Factors included in this final model (Table 4) together accounted for almost all the Maori/non-Maori disparity in cancer survival, with Maori patients only 7% more likely to die from their colon cancer after adjustment for demographics, tumour characteristics, patient comorbidity, treatment and markers of health service access.
In a population-based cohort of New Zealanders with colon cancer, Maori patients had a poorer survival than non-Maori, with around a 30% higher risk of dying from their cancer. This survival disparity was not due to disease characteristics: Maori patients generally had lower-grade tumours and were not significantly more likely to present with advanced disease. Higher rates of pre-existing medical conditions and more limited health service access each appeared to account for around a third of the excess mortality risk in Maori patients, while lower rates of cancer treatment may also have made a modest contribution. Together these factors accounted for almost all the survival disparity between Maori and non-Maori patients.
We did not find any significant Maori/non-Maori differences in stage at diagnosis, although non-significant differences were consistent with previous evidence of more advanced cancer in Maori patients.2 New Zealand does not currently have a national screening programme for colon cancer, but Maori/non-Maori disparities are evident in access to breast and cervical cancer screening43 44 and specialist cancer services.45 Inadequate access to primary and diagnostic health services may also contribute to higher rates of emergency presentation in Maori patients with colon cancer.
Maori patients in our cohort tended to have more favourable tumour characteristics with a higher prevalence of well-differentiated cancers. Black patients in the USA are likewise more likely than White patients to have well-differentiated tumours of the colon,20 23 arguing against the suggestion that survival disparities reflect less favourable biology in ethnic minority groups. Current evidence does not support a role for genetic factors in ethnic disparities in cancer survival.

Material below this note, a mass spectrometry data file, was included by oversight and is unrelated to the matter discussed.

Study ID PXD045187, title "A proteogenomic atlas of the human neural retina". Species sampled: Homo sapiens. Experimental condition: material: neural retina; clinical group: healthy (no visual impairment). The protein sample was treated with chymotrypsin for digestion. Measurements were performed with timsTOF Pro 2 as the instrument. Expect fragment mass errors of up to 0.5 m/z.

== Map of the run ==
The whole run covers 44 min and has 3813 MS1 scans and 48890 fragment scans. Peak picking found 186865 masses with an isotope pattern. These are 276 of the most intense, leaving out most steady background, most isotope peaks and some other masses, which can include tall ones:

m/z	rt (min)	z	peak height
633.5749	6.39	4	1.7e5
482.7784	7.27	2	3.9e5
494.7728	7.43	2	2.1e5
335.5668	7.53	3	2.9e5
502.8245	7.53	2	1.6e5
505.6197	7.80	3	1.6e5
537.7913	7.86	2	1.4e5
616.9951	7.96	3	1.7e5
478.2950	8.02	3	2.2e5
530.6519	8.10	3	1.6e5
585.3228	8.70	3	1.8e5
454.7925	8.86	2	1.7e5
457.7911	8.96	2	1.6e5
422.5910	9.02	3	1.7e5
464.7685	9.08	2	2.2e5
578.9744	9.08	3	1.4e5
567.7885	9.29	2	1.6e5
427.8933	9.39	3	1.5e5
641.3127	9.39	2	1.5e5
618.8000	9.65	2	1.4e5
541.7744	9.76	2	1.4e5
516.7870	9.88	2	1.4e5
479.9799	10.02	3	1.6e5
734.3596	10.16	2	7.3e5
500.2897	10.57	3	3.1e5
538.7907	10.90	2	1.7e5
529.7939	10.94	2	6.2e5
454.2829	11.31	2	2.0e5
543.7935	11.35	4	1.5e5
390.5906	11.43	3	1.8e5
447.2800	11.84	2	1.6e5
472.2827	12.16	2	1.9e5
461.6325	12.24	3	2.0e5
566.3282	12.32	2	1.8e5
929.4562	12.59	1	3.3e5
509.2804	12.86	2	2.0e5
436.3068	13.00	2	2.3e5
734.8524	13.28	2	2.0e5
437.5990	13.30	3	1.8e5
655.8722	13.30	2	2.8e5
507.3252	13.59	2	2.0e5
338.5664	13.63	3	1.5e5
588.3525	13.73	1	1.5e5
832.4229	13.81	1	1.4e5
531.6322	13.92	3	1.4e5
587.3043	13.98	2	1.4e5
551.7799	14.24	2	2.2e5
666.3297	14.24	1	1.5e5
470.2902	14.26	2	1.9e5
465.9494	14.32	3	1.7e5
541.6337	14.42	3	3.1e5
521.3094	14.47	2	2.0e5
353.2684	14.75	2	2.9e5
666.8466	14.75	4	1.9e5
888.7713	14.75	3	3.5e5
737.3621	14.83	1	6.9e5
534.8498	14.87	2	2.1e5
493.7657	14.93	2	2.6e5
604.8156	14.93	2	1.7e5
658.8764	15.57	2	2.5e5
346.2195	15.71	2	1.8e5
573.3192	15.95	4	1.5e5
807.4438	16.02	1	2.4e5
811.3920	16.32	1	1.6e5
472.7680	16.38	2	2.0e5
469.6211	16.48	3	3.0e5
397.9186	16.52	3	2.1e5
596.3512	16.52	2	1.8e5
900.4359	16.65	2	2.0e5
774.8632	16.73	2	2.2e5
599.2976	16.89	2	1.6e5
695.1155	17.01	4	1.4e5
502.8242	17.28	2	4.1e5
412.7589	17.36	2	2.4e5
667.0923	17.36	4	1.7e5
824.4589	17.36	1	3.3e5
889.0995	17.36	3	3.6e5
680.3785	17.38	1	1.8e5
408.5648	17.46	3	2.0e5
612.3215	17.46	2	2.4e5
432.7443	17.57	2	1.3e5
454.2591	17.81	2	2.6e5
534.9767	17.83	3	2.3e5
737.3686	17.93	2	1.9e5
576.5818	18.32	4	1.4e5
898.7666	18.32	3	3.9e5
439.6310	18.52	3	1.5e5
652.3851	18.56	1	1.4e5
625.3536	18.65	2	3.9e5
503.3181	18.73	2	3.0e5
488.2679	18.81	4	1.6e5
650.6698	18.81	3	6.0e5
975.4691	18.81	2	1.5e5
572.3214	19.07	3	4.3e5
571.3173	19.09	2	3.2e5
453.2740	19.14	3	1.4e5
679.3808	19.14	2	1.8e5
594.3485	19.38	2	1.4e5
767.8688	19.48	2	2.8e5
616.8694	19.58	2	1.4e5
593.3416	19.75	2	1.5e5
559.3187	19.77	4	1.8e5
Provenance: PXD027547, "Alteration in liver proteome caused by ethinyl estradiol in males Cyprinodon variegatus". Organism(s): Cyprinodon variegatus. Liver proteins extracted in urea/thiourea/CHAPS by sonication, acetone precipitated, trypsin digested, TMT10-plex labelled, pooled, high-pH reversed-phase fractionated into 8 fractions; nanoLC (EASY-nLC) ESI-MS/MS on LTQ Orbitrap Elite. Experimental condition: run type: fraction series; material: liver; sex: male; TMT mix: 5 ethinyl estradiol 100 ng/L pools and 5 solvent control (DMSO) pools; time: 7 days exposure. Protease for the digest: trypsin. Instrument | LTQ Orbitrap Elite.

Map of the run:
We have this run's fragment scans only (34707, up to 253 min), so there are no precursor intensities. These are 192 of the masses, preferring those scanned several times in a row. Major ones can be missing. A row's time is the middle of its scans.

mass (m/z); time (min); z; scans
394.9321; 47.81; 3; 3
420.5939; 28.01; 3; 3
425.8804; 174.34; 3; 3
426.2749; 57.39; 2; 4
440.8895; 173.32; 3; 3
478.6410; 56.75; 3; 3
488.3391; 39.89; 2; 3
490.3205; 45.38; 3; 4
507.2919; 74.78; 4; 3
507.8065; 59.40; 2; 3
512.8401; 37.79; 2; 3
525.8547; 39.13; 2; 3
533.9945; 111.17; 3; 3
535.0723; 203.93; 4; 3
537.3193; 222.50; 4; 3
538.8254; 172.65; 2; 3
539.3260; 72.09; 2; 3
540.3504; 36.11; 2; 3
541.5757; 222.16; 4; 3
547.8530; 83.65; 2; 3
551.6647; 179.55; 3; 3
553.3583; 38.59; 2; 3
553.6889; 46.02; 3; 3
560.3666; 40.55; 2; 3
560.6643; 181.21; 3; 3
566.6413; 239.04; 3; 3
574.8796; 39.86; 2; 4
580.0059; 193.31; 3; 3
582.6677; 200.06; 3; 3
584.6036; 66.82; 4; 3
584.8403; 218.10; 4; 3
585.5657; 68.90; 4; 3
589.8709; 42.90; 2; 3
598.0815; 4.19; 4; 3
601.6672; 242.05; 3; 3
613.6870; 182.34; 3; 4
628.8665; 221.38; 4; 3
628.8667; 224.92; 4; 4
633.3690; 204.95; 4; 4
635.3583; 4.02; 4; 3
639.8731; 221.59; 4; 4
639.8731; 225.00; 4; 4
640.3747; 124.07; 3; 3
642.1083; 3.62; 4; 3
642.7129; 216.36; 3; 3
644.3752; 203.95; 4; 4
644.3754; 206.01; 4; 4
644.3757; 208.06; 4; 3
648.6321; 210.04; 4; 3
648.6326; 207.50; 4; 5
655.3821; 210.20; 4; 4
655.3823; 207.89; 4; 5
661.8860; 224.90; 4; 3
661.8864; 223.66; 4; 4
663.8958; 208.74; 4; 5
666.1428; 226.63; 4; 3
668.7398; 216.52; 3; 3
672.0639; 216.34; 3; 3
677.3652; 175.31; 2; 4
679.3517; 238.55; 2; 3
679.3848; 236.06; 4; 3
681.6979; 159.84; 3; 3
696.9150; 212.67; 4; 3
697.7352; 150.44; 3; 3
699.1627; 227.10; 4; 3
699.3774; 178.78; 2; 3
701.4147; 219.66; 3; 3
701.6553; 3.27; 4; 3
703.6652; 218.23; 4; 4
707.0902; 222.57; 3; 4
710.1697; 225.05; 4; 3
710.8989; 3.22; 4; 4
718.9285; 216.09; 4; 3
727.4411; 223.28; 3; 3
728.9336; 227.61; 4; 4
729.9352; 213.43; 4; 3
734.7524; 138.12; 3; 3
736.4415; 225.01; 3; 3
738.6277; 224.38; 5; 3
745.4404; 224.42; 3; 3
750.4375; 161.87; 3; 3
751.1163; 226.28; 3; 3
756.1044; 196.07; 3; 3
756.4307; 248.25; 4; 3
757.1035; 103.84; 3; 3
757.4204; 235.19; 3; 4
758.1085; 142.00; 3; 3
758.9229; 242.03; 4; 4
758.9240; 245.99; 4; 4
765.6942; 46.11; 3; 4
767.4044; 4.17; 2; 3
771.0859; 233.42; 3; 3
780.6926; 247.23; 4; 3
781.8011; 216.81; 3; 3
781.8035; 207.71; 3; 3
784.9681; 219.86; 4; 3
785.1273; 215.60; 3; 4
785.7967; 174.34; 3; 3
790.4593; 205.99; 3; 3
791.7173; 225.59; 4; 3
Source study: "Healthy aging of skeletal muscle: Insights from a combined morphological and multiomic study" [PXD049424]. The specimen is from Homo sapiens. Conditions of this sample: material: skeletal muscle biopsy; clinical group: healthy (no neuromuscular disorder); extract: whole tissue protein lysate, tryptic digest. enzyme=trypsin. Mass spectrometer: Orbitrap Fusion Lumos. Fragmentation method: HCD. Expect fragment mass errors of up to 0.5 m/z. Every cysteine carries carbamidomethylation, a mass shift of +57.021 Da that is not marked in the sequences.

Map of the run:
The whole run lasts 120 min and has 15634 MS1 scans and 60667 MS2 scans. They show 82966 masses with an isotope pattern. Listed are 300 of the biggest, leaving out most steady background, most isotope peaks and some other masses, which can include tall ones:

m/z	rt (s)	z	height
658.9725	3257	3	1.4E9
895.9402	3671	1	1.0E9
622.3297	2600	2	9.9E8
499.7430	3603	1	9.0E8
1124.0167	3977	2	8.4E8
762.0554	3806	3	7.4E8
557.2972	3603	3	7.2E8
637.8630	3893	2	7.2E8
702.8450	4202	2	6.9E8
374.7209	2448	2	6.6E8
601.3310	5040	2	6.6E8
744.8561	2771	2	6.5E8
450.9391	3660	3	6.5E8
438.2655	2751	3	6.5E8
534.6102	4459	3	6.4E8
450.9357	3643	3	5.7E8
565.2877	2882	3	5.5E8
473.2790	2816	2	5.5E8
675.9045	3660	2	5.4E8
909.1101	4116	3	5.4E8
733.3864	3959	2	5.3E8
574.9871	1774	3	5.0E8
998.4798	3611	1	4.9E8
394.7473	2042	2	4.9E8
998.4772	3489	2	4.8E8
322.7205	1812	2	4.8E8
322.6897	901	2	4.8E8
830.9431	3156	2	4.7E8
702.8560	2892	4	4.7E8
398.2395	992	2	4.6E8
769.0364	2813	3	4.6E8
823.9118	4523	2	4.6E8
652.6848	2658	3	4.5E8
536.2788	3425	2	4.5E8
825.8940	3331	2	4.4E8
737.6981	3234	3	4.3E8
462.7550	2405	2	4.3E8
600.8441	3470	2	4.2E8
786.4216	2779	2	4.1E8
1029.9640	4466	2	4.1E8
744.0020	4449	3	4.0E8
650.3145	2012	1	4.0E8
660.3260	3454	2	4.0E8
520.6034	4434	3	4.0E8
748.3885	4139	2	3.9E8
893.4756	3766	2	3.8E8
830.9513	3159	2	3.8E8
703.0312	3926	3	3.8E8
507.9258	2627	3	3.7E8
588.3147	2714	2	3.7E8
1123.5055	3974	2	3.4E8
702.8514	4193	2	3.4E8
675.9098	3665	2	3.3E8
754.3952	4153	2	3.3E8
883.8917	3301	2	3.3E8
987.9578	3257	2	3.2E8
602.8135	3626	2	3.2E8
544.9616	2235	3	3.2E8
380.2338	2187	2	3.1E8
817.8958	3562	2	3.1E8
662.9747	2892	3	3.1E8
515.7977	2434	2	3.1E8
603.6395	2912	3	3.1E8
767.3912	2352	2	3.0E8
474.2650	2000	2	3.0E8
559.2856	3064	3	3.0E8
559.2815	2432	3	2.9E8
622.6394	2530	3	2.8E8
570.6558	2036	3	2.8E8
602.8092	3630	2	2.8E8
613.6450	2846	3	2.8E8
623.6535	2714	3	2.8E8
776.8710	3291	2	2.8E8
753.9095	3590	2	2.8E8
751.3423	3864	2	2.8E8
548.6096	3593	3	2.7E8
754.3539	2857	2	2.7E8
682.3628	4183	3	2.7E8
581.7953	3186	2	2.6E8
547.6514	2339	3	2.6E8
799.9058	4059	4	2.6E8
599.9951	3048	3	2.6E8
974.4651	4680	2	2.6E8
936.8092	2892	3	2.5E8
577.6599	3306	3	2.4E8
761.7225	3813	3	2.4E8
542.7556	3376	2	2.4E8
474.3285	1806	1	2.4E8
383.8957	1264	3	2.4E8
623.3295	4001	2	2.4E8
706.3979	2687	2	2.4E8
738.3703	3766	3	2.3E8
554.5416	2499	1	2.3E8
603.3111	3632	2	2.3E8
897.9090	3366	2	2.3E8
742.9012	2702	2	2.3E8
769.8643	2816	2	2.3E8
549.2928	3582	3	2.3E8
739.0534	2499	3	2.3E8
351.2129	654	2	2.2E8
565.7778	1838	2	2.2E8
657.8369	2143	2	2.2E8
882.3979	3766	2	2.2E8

Patient comorbidity and smoking were significant mediators of Maori/non-Maori survival disparities. Higher rates of diabetes, cardiovascular and respiratory disease in Maori patients reflect high prevalences in the general Maori population.12 Valery et al found a similarly high comorbidity in Indigenous Australians with cancer, although the contribution to survival disparities is difficult to assess (the authors controlled for comorbidity only after adjusting for treatment differences).4 The reasons for higher comorbidity and smoking rates in Indigenous peoples are complex and include greater socio-economic deprivation, poorer access to favourable determinants of health and (ultimately) historical disadvantage through the processes of colonisation.12 46